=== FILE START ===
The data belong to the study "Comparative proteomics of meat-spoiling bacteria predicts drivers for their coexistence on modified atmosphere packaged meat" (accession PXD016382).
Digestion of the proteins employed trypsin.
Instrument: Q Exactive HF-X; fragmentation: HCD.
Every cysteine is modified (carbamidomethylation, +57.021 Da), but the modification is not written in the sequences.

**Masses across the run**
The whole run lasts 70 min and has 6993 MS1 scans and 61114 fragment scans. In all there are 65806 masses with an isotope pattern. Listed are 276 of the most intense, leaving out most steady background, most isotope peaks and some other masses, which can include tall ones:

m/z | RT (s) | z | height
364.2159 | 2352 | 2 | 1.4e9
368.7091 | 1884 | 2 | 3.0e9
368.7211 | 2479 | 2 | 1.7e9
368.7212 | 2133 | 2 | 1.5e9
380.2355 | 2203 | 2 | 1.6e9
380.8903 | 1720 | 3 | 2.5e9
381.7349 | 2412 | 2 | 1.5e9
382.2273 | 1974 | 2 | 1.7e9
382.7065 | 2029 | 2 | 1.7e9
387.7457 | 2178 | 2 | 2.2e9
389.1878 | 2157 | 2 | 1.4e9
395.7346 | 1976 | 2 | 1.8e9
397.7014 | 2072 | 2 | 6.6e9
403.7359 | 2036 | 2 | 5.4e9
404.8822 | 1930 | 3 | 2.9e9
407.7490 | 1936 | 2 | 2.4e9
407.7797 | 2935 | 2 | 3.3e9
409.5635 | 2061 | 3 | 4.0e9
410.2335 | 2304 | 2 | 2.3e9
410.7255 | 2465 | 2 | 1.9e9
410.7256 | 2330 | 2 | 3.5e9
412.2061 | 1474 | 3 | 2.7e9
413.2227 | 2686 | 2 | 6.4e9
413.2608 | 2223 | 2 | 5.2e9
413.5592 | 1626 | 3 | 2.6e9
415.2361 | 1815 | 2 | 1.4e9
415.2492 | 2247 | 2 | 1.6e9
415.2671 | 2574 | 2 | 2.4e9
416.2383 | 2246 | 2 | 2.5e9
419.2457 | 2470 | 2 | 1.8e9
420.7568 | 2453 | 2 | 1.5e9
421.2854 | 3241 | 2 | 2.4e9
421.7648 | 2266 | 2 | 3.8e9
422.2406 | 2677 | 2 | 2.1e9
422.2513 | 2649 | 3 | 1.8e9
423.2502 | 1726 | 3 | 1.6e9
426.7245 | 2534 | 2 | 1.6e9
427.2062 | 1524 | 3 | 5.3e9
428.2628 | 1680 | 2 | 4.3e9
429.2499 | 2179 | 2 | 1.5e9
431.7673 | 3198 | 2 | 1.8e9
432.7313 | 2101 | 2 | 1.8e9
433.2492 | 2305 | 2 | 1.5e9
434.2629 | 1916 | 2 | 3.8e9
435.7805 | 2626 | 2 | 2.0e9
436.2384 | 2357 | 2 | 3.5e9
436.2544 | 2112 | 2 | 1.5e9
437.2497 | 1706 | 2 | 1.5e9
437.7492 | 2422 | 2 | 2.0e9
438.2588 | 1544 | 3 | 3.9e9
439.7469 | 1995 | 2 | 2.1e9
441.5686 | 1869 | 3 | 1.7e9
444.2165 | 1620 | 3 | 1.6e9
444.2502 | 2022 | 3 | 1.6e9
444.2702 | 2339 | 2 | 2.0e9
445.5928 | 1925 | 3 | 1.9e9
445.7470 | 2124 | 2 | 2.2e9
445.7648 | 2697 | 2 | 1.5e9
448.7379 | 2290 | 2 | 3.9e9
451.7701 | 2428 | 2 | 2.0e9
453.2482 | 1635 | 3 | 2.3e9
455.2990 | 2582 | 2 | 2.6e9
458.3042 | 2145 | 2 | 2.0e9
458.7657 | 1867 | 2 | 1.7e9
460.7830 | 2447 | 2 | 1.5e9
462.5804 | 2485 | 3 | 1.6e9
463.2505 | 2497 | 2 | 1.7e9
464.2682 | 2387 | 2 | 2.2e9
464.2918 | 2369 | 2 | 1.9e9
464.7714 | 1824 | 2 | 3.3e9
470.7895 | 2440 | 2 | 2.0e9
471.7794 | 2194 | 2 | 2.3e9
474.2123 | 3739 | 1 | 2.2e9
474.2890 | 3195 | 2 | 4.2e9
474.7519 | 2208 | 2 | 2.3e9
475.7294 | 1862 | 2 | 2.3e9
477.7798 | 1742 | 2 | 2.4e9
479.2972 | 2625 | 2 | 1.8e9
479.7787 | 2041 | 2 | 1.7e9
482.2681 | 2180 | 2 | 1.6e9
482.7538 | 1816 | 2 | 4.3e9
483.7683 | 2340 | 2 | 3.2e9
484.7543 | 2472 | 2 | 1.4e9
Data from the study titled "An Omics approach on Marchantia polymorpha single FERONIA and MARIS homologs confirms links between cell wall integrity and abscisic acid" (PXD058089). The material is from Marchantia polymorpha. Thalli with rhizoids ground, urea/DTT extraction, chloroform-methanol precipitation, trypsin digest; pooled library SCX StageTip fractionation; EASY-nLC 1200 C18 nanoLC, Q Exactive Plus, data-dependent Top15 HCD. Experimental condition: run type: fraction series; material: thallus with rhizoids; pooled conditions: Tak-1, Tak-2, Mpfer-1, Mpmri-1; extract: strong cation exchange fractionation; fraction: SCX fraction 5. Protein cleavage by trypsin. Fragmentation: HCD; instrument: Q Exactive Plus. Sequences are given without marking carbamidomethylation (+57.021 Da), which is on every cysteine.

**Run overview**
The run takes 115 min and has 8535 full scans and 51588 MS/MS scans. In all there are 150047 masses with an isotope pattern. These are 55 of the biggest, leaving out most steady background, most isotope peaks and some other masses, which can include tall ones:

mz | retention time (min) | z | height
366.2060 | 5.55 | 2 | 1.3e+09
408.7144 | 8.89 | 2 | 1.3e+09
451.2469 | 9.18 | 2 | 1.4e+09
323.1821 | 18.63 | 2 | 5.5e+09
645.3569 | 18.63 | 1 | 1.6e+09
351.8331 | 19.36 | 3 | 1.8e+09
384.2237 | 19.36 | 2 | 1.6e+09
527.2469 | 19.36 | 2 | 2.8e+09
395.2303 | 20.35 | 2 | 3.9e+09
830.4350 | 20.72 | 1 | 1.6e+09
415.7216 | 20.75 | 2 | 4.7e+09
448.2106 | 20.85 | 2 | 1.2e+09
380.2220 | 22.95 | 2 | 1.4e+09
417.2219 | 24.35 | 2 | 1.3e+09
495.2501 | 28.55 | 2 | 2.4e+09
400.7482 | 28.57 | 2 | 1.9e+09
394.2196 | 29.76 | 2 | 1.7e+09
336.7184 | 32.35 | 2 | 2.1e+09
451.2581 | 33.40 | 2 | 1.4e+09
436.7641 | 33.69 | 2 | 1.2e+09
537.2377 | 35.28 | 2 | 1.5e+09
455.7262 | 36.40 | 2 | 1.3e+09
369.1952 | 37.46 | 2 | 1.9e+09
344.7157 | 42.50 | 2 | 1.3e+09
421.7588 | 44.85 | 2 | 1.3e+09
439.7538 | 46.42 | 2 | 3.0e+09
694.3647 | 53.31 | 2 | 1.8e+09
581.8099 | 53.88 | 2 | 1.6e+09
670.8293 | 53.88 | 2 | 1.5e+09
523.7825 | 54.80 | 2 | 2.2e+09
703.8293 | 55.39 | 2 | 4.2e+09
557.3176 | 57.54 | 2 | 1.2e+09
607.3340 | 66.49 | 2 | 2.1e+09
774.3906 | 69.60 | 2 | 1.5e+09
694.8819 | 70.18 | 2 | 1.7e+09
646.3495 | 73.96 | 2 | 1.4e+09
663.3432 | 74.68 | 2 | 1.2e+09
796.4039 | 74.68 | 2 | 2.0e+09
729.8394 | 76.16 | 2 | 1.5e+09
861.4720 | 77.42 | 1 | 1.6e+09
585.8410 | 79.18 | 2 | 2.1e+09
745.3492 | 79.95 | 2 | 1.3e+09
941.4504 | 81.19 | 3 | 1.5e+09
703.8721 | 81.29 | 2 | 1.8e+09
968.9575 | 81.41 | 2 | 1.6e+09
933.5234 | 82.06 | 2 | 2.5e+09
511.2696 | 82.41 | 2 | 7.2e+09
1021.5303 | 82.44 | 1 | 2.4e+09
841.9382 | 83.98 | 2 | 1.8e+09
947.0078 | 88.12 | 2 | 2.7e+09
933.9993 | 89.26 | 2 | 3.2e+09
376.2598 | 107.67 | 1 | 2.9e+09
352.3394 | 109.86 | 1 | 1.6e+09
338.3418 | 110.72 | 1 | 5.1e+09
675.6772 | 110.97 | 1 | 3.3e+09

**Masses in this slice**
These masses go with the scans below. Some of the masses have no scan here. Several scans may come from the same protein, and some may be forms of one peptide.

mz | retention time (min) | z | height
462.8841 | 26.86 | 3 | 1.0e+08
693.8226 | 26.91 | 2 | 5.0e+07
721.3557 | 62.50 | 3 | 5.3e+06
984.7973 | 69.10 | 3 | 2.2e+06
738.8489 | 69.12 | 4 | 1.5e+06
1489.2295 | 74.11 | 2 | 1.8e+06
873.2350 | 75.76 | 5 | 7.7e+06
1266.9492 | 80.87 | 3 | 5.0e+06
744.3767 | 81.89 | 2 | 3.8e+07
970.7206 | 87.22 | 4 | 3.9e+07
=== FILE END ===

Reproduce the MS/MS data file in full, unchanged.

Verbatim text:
The data belong to the study "Comparative proteomics of meat-spoiling bacteria predicts drivers for their coexistence on modified atmosphere packaged meat" (accession PXD016382).
Digestion of the proteins employed trypsin.
Instrument: Q Exactive HF-X; fragmentation: HCD.
Every cysteine is modified (carbamidomethylation, +57.021 Da), but the modification is not written in the sequences.

**Masses across the run**
The whole run lasts 70 min and has 6993 MS1 scans and 61114 fragment scans. In all there are 65806 masses with an isotope pattern. Listed are 276 of the most intense, leaving out most steady background, most isotope peaks and some other masses, which can include tall ones:

m/z | RT (s) | z | height
364.2159 | 2352 | 2 | 1.4e9
368.7091 | 1884 | 2 | 3.0e9
368.7211 | 2479 | 2 | 1.7e9
368.7212 | 2133 | 2 | 1.5e9
380.2355 | 2203 | 2 | 1.6e9
380.8903 | 1720 | 3 | 2.5e9
381.7349 | 2412 | 2 | 1.5e9
382.2273 | 1974 | 2 | 1.7e9
382.7065 | 2029 | 2 | 1.7e9
387.7457 | 2178 | 2 | 2.2e9
389.1878 | 2157 | 2 | 1.4e9
395.7346 | 1976 | 2 | 1.8e9
397.7014 | 2072 | 2 | 6.6e9
403.7359 | 2036 | 2 | 5.4e9
404.8822 | 1930 | 3 | 2.9e9
407.7490 | 1936 | 2 | 2.4e9
407.7797 | 2935 | 2 | 3.3e9
409.5635 | 2061 | 3 | 4.0e9
410.2335 | 2304 | 2 | 2.3e9
410.7255 | 2465 | 2 | 1.9e9
410.7256 | 2330 | 2 | 3.5e9
412.2061 | 1474 | 3 | 2.7e9
413.2227 | 2686 | 2 | 6.4e9
413.2608 | 2223 | 2 | 5.2e9
413.5592 | 1626 | 3 | 2.6e9
415.2361 | 1815 | 2 | 1.4e9
415.2492 | 2247 | 2 | 1.6e9
415.2671 | 2574 | 2 | 2.4e9
416.2383 | 2246 | 2 | 2.5e9
419.2457 | 2470 | 2 | 1.8e9
420.7568 | 2453 | 2 | 1.5e9
421.2854 | 3241 | 2 | 2.4e9
421.7648 | 2266 | 2 | 3.8e9
422.2406 | 2677 | 2 | 2.1e9
422.2513 | 2649 | 3 | 1.8e9
423.2502 | 1726 | 3 | 1.6e9
426.7245 | 2534 | 2 | 1.6e9
427.2062 | 1524 | 3 | 5.3e9
428.2628 | 1680 | 2 | 4.3e9
429.2499 | 2179 | 2 | 1.5e9
431.7673 | 3198 | 2 | 1.8e9
432.7313 | 2101 | 2 | 1.8e9
433.2492 | 2305 | 2 | 1.5e9
434.2629 | 1916 | 2 | 3.8e9
435.7805 | 2626 | 2 | 2.0e9
436.2384 | 2357 | 2 | 3.5e9
436.2544 | 2112 | 2 | 1.5e9
437.2497 | 1706 | 2 | 1.5e9
437.7492 | 2422 | 2 | 2.0e9
438.2588 | 1544 | 3 | 3.9e9
439.7469 | 1995 | 2 | 2.1e9
441.5686 | 1869 | 3 | 1.7e9
444.2165 | 1620 | 3 | 1.6e9
444.2502 | 2022 | 3 | 1.6e9
444.2702 | 2339 | 2 | 2.0e9
445.5928 | 1925 | 3 | 1.9e9
445.7470 | 2124 | 2 | 2.2e9
445.7648 | 2697 | 2 | 1.5e9
448.7379 | 2290 | 2 | 3.9e9
451.7701 | 2428 | 2 | 2.0e9
453.2482 | 1635 | 3 | 2.3e9
455.2990 | 2582 | 2 | 2.6e9
458.3042 | 2145 | 2 | 2.0e9
458.7657 | 1867 | 2 | 1.7e9
460.7830 | 2447 | 2 | 1.5e9
462.5804 | 2485 | 3 | 1.6e9
463.2505 | 2497 | 2 | 1.7e9
464.2682 | 2387 | 2 | 2.2e9
464.2918 | 2369 | 2 | 1.9e9
464.7714 | 1824 | 2 | 3.3e9
470.7895 | 2440 | 2 | 2.0e9
471.7794 | 2194 | 2 | 2.3e9
474.2123 | 3739 | 1 | 2.2e9
474.2890 | 3195 | 2 | 4.2e9
474.7519 | 2208 | 2 | 2.3e9
475.7294 | 1862 | 2 | 2.3e9
477.7798 | 1742 | 2 | 2.4e9
479.2972 | 2625 | 2 | 1.8e9
479.7787 | 2041 | 2 | 1.7e9
482.2681 | 2180 | 2 | 1.6e9
482.7538 | 1816 | 2 | 4.3e9
483.7683 | 2340 | 2 | 3.2e9
484.7543 | 2472 | 2 | 1.4e9
Data from the study titled "An Omics approach on Marchantia polymorpha single FERONIA and MARIS homologs confirms links between cell wall integrity and abscisic acid" (PXD058089). The material is from Marchantia polymorpha. Thalli with rhizoids ground, urea/DTT extraction, chloroform-methanol precipitation, trypsin digest; pooled library SCX StageTip fractionation; EASY-nLC 1200 C18 nanoLC, Q Exactive Plus, data-dependent Top15 HCD. Experimental condition: run type: fraction series; material: thallus with rhizoids; pooled conditions: Tak-1, Tak-2, Mpfer-1, Mpmri-1; extract: strong cation exchange fractionation; fraction: SCX fraction 5. Protein cleavage by trypsin. Fragmentation: HCD; instrument: Q Exactive Plus. Sequences are given without marking carbamidomethylation (+57.021 Da), which is on every cysteine.

**Run overview**
The run takes 115 min and has 8535 full scans and 51588 MS/MS scans. In all there are 150047 masses with an isotope pattern. These are 55 of the biggest, leaving out most steady background, most isotope peaks and some other masses, which can include tall ones:

mz | retention time (min) | z | height
366.2060 | 5.55 | 2 | 1.3e+09
408.7144 | 8.89 | 2 | 1.3e+09
451.2469 | 9.18 | 2 | 1.4e+09
323.1821 | 18.63 | 2 | 5.5e+09
645.3569 | 18.63 | 1 | 1.6e+09
351.8331 | 19.36 | 3 | 1.8e+09
384.2237 | 19.36 | 2 | 1.6e+09
527.2469 | 19.36 | 2 | 2.8e+09
395.2303 | 20.35 | 2 | 3.9e+09
830.4350 | 20.72 | 1 | 1.6e+09
415.7216 | 20.75 | 2 | 4.7e+09
448.2106 | 20.85 | 2 | 1.2e+09
380.2220 | 22.95 | 2 | 1.4e+09
417.2219 | 24.35 | 2 | 1.3e+09
495.2501 | 28.55 | 2 | 2.4e+09
400.7482 | 28.57 | 2 | 1.9e+09
394.2196 | 29.76 | 2 | 1.7e+09
336.7184 | 32.35 | 2 | 2.1e+09
451.2581 | 33.40 | 2 | 1.4e+09
436.7641 | 33.69 | 2 | 1.2e+09
537.2377 | 35.28 | 2 | 1.5e+09
455.7262 | 36.40 | 2 | 1.3e+09
369.1952 | 37.46 | 2 | 1.9e+09
344.7157 | 42.50 | 2 | 1.3e+09
421.7588 | 44.85 | 2 | 1.3e+09
439.7538 | 46.42 | 2 | 3.0e+09
694.3647 | 53.31 | 2 | 1.8e+09
581.8099 | 53.88 | 2 | 1.6e+09
670.8293 | 53.88 | 2 | 1.5e+09
523.7825 | 54.80 | 2 | 2.2e+09
703.8293 | 55.39 | 2 | 4.2e+09
557.3176 | 57.54 | 2 | 1.2e+09
607.3340 | 66.49 | 2 | 2.1e+09
774.3906 | 69.60 | 2 | 1.5e+09
694.8819 | 70.18 | 2 | 1.7e+09
646.3495 | 73.96 | 2 | 1.4e+09
663.3432 | 74.68 | 2 | 1.2e+09
796.4039 | 74.68 | 2 | 2.0e+09
729.8394 | 76.16 | 2 | 1.5e+09
861.4720 | 77.42 | 1 | 1.6e+09
585.8410 | 79.18 | 2 | 2.1e+09
745.3492 | 79.95 | 2 | 1.3e+09
941.4504 | 81.19 | 3 | 1.5e+09
703.8721 | 81.29 | 2 | 1.8e+09
968.9575 | 81.41 | 2 | 1.6e+09
933.5234 | 82.06 | 2 | 2.5e+09
511.2696 | 82.41 | 2 | 7.2e+09
1021.5303 | 82.44 | 1 | 2.4e+09
841.9382 | 83.98 | 2 | 1.8e+09
947.0078 | 88.12 | 2 | 2.7e+09
933.9993 | 89.26 | 2 | 3.2e+09
376.2598 | 107.67 | 1 | 2.9e+09
352.3394 | 109.86 | 1 | 1.6e+09
338.3418 | 110.72 | 1 | 5.1e+09
675.6772 | 110.97 | 1 | 3.3e+09

**Masses in this slice**
These masses go with the scans below. Some of the masses have no scan here. Several scans may come from the same protein, and some may be forms of one peptide.

mz | retention time (min) | z | height
462.8841 | 26.86 | 3 | 1.0e+08
693.8226 | 26.91 | 2 | 5.0e+07
721.3557 | 62.50 | 3 | 5.3e+06
984.7973 | 69.10 | 3 | 2.2e+06
738.8489 | 69.12 | 4 | 1.5e+06
1489.2295 | 74.11 | 2 | 1.8e+06
873.2350 | 75.76 | 5 | 7.7e+06
1266.9492 | 80.87 | 3 | 5.0e+06
744.3767 | 81.89 | 2 | 3.8e+07
970.7206 | 87.22 | 4 | 3.9e+07